As Ireland Reopensthe UK FacesA Summer of Discontent
James Melville reports on how foresight helped Ireland fight COVID-19, while Boris Johnson’s Government wallow in hindsight and blame
Compare and contrast the UK with Ireland in terms of their Coronavirus responses and results. It’s the tale of two neighbouring countries with diametrically opposite results. It’s the difference between professional foresight versus amateurish hindsight.
When combining the death rates in hospitals and out of hospital home and care home fatalities, Ireland has 1,679 deaths. The UK has 70,000.
For two months, in April and May, the UK was the only country in the world hit by the virus not to test and quarantine airline passengers upon arrival at airports.
So what did Ireland do right compared to the UK? Literally everything. Ireland identified its first Coronavirus case via community spread on 5 March. A few days later, on 9 March, Ireland announced that its St. Patrick’s Day festival — a gathering of about 250,000 people — would not happen. The Irish government immediately restricted visiting hospitals and long term care settings and began to build up its contact tracing and surveillance programs. On 12 March, Ireland closed schools, colleges, and childcare facilities.
In addition, indoor gatherings of more than 100 people and outdoor gatherings of more than 500 people were cancelled. Businesses were encouraged to have workers work from home if possible. Pubs closed on 15 March. Ireland also took decisive action to prevented sharp surges in COVID-19 patients with an early adoption of a national test, track and trace programme.
Because of an early response to nip the virus in the bud, Ireland are now reaping the rewards of their due diligence. They are now reopening their society. Irish citizens can now travel anywhere within their own county, or up to 20km from their home, and all shops will reopen from today and people can now visit people in other houses.
From 15 June, shopping malls can open their doors. Ireland have now announced plans for a return of domestic tourism and the reopening of hotels, restaurants, caravan parks, galleries and museums from 29 June.
Because of a sensible and coherent early response strategy, Ireland have saved their summer.
Meanwhile across the Irish Sea, due to total and Government negligence and muddled thinking, the UK is facing a lost summer of yet more deaths and protracted economic destruction.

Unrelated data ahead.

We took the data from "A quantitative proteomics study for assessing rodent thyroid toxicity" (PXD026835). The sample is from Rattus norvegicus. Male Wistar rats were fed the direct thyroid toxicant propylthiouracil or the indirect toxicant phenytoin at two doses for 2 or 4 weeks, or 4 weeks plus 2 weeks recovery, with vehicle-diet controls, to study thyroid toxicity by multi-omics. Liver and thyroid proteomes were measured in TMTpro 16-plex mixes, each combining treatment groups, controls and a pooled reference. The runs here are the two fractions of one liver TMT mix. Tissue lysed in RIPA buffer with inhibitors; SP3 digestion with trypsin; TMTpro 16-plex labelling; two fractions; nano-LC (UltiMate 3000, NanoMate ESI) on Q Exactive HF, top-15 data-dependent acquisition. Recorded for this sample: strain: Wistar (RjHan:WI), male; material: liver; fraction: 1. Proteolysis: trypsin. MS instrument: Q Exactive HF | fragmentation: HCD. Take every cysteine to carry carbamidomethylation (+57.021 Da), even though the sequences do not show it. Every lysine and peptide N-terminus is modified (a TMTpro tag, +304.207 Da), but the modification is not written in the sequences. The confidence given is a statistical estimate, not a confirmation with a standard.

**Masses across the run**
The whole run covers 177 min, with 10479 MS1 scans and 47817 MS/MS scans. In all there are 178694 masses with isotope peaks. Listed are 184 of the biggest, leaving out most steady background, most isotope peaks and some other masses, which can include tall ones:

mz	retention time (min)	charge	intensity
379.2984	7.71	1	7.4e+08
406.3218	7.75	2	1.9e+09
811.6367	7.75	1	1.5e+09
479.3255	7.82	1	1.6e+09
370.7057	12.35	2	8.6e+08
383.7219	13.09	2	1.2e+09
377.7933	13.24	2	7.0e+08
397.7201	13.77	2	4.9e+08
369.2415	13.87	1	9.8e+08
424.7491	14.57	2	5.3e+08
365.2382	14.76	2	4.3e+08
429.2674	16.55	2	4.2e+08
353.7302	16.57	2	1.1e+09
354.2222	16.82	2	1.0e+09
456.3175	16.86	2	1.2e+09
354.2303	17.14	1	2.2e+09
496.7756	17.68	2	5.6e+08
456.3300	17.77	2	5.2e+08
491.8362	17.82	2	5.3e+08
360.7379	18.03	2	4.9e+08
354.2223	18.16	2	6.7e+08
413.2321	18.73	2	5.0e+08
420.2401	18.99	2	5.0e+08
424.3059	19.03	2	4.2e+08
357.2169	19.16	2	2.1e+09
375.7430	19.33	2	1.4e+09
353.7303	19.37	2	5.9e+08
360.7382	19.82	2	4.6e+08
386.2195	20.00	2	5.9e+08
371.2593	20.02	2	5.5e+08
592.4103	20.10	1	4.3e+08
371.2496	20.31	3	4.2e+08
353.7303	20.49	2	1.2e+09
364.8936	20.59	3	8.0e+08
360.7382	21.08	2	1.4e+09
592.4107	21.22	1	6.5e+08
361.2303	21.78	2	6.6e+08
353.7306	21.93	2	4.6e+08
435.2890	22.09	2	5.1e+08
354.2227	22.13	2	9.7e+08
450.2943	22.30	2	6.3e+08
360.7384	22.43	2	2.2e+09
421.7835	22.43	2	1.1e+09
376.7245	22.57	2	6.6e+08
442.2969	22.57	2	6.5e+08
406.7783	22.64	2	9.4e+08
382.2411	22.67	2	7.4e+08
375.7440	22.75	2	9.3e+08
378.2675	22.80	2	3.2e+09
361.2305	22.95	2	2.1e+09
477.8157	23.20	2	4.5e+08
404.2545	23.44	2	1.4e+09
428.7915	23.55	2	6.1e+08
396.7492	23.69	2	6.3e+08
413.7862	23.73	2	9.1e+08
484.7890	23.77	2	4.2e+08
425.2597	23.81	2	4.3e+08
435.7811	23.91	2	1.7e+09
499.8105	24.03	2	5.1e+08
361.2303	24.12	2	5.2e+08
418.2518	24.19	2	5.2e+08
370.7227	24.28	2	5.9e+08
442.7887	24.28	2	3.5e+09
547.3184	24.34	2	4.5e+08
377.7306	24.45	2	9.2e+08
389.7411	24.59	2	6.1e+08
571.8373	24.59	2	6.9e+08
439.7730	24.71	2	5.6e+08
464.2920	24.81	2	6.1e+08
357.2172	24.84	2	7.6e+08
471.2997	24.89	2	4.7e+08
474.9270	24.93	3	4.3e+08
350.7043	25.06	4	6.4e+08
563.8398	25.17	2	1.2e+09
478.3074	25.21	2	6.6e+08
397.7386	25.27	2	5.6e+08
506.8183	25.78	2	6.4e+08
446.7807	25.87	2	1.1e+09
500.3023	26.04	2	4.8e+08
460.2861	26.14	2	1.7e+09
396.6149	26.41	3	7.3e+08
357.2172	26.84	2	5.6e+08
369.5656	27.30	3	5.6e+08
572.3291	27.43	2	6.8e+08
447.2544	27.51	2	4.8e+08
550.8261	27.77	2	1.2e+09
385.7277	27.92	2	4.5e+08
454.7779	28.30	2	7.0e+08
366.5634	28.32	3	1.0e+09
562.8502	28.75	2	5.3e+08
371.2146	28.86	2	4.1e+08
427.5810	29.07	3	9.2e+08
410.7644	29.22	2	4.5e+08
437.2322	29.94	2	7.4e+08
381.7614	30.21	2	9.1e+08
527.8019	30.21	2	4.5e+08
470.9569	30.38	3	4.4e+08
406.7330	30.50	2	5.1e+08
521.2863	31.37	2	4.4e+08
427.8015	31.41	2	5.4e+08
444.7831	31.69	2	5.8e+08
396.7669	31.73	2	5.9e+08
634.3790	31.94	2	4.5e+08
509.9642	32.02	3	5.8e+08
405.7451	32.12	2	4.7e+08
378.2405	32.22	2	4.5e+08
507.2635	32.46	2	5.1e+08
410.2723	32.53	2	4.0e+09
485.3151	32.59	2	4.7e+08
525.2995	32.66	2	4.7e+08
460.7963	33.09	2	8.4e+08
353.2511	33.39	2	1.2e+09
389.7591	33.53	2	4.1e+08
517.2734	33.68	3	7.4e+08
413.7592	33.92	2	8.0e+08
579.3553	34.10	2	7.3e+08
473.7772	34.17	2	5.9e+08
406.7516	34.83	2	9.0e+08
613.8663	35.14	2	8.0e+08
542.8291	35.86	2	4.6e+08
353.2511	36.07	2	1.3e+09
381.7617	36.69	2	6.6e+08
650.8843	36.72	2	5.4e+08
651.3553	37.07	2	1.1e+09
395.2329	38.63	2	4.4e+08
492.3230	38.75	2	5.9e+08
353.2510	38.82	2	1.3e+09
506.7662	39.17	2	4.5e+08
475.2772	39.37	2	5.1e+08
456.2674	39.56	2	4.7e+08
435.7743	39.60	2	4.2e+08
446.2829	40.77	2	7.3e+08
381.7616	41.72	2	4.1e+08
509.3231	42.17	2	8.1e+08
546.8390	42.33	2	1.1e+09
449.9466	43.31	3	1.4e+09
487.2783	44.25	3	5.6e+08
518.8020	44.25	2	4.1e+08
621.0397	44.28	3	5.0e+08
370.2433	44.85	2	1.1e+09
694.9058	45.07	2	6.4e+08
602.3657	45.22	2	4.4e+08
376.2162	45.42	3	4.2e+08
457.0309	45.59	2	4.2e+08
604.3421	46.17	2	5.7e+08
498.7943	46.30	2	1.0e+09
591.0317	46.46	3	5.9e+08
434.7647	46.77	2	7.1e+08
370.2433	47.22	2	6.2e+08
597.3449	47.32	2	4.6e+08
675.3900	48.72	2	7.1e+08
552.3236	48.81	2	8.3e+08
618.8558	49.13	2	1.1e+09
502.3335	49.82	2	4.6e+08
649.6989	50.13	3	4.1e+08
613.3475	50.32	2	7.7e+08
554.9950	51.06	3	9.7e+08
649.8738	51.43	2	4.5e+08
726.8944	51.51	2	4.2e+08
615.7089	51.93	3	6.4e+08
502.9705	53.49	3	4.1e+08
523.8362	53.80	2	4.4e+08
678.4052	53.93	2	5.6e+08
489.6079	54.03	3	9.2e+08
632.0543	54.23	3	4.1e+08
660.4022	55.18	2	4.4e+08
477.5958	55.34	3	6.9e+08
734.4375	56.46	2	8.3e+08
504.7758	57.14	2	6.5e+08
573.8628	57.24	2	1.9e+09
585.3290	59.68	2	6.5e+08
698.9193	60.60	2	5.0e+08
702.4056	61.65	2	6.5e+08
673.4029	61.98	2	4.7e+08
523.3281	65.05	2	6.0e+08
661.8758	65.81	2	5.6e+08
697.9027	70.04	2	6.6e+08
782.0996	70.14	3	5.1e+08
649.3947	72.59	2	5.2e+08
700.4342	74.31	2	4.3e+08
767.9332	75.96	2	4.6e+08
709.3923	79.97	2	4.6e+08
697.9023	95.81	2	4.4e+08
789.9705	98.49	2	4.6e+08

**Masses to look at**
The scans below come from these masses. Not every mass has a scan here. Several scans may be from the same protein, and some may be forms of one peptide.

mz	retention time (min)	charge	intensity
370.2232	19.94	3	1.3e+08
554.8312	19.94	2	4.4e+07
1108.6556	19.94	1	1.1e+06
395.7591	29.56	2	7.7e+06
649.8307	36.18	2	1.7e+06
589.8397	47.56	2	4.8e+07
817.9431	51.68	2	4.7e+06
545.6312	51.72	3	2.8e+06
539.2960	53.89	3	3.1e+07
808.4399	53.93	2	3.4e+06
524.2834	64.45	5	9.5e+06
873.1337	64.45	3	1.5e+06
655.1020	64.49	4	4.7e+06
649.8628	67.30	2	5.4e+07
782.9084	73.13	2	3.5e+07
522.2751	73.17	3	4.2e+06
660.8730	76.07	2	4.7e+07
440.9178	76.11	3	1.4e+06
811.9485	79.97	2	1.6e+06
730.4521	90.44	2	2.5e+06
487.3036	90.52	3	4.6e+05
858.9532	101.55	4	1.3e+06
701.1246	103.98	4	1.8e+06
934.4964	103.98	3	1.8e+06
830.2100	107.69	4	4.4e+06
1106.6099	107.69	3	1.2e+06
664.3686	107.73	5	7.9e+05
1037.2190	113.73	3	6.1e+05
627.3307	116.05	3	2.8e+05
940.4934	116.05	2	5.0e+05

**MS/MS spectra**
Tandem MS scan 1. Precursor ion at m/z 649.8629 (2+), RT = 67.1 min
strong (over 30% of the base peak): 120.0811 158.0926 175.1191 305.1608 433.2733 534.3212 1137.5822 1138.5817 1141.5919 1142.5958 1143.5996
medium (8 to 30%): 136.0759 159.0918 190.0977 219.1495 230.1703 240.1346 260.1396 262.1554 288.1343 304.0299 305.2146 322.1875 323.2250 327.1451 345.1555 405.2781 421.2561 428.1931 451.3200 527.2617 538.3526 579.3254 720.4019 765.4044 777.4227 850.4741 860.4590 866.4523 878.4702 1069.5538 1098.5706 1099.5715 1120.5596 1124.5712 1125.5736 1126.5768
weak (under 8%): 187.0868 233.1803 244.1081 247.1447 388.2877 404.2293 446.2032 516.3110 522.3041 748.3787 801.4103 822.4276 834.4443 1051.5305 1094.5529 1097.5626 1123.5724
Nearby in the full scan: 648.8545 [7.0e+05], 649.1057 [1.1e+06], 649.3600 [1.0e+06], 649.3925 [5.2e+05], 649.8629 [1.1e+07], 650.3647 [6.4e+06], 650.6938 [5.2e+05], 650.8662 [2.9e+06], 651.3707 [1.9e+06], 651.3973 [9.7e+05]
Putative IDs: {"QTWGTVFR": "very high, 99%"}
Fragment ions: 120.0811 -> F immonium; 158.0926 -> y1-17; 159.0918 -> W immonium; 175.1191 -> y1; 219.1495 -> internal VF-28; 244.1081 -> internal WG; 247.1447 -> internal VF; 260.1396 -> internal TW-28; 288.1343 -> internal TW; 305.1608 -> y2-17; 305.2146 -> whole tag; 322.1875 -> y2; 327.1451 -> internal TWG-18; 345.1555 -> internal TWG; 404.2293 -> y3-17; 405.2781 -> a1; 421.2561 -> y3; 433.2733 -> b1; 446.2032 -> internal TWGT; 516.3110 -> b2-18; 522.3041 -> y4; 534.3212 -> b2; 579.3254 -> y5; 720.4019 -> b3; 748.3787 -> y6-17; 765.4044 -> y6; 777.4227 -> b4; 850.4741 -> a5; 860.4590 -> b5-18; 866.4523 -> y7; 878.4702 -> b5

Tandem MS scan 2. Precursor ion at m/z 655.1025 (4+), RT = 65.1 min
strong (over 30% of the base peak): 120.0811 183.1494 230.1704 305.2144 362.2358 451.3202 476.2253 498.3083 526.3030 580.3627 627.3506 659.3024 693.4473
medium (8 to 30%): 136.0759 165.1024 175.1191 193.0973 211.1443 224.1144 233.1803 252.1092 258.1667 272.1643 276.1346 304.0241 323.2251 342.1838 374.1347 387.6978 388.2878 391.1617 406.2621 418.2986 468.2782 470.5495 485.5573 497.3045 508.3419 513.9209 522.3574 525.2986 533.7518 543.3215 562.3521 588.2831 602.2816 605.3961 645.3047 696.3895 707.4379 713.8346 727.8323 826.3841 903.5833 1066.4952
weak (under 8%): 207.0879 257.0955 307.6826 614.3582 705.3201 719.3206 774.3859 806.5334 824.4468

The UK saw its first Goronavirus cases on 29 January 29 and only locked down seven weeks later. For two months, in April and May, the UK was the only country in the world hit by the virus not to test and quarantine airline passengers upon arrival at airports.
A country’s Coronavirus containment strategy requires isolating anyone who tests positive, tracing who they had contact with, then testing those contacts, asking them to self-isolate, and repeating the process. And yet, the UK government failed to do this — for months. There still isn’t a robust and coherent test, track, trace and isolate national programme and now the estimated programme is scheduled for late September — eight months after the first UK case was reported.
On every single level, the UK government has failed to implement the response strategy that has proved successful in the gold standard responses of Germany, New Zealand, Denmark, Vietnam, Taiwan, Norway, Australia and the Republic of Ireland.
Lockdown early. Test. Track. Trace — reap the rewards. Fail to do so, and get stuck on an endless Möbius loop of COVID-19 infections.
Instead of using foresight, the UK government are still wallowing in hindsight. This shambolic response to the pandemic has created a national tragedy that has led to the preventable deaths of thousands of people. The UK now has more COVID-19 deaths than the whole of Asia, Oceania, Central America and Africa put together.
So while Ireland can enjoy reopening its society as it heads towards the summer holidays, the UK faces a summer of confusion, entrapment and discontent.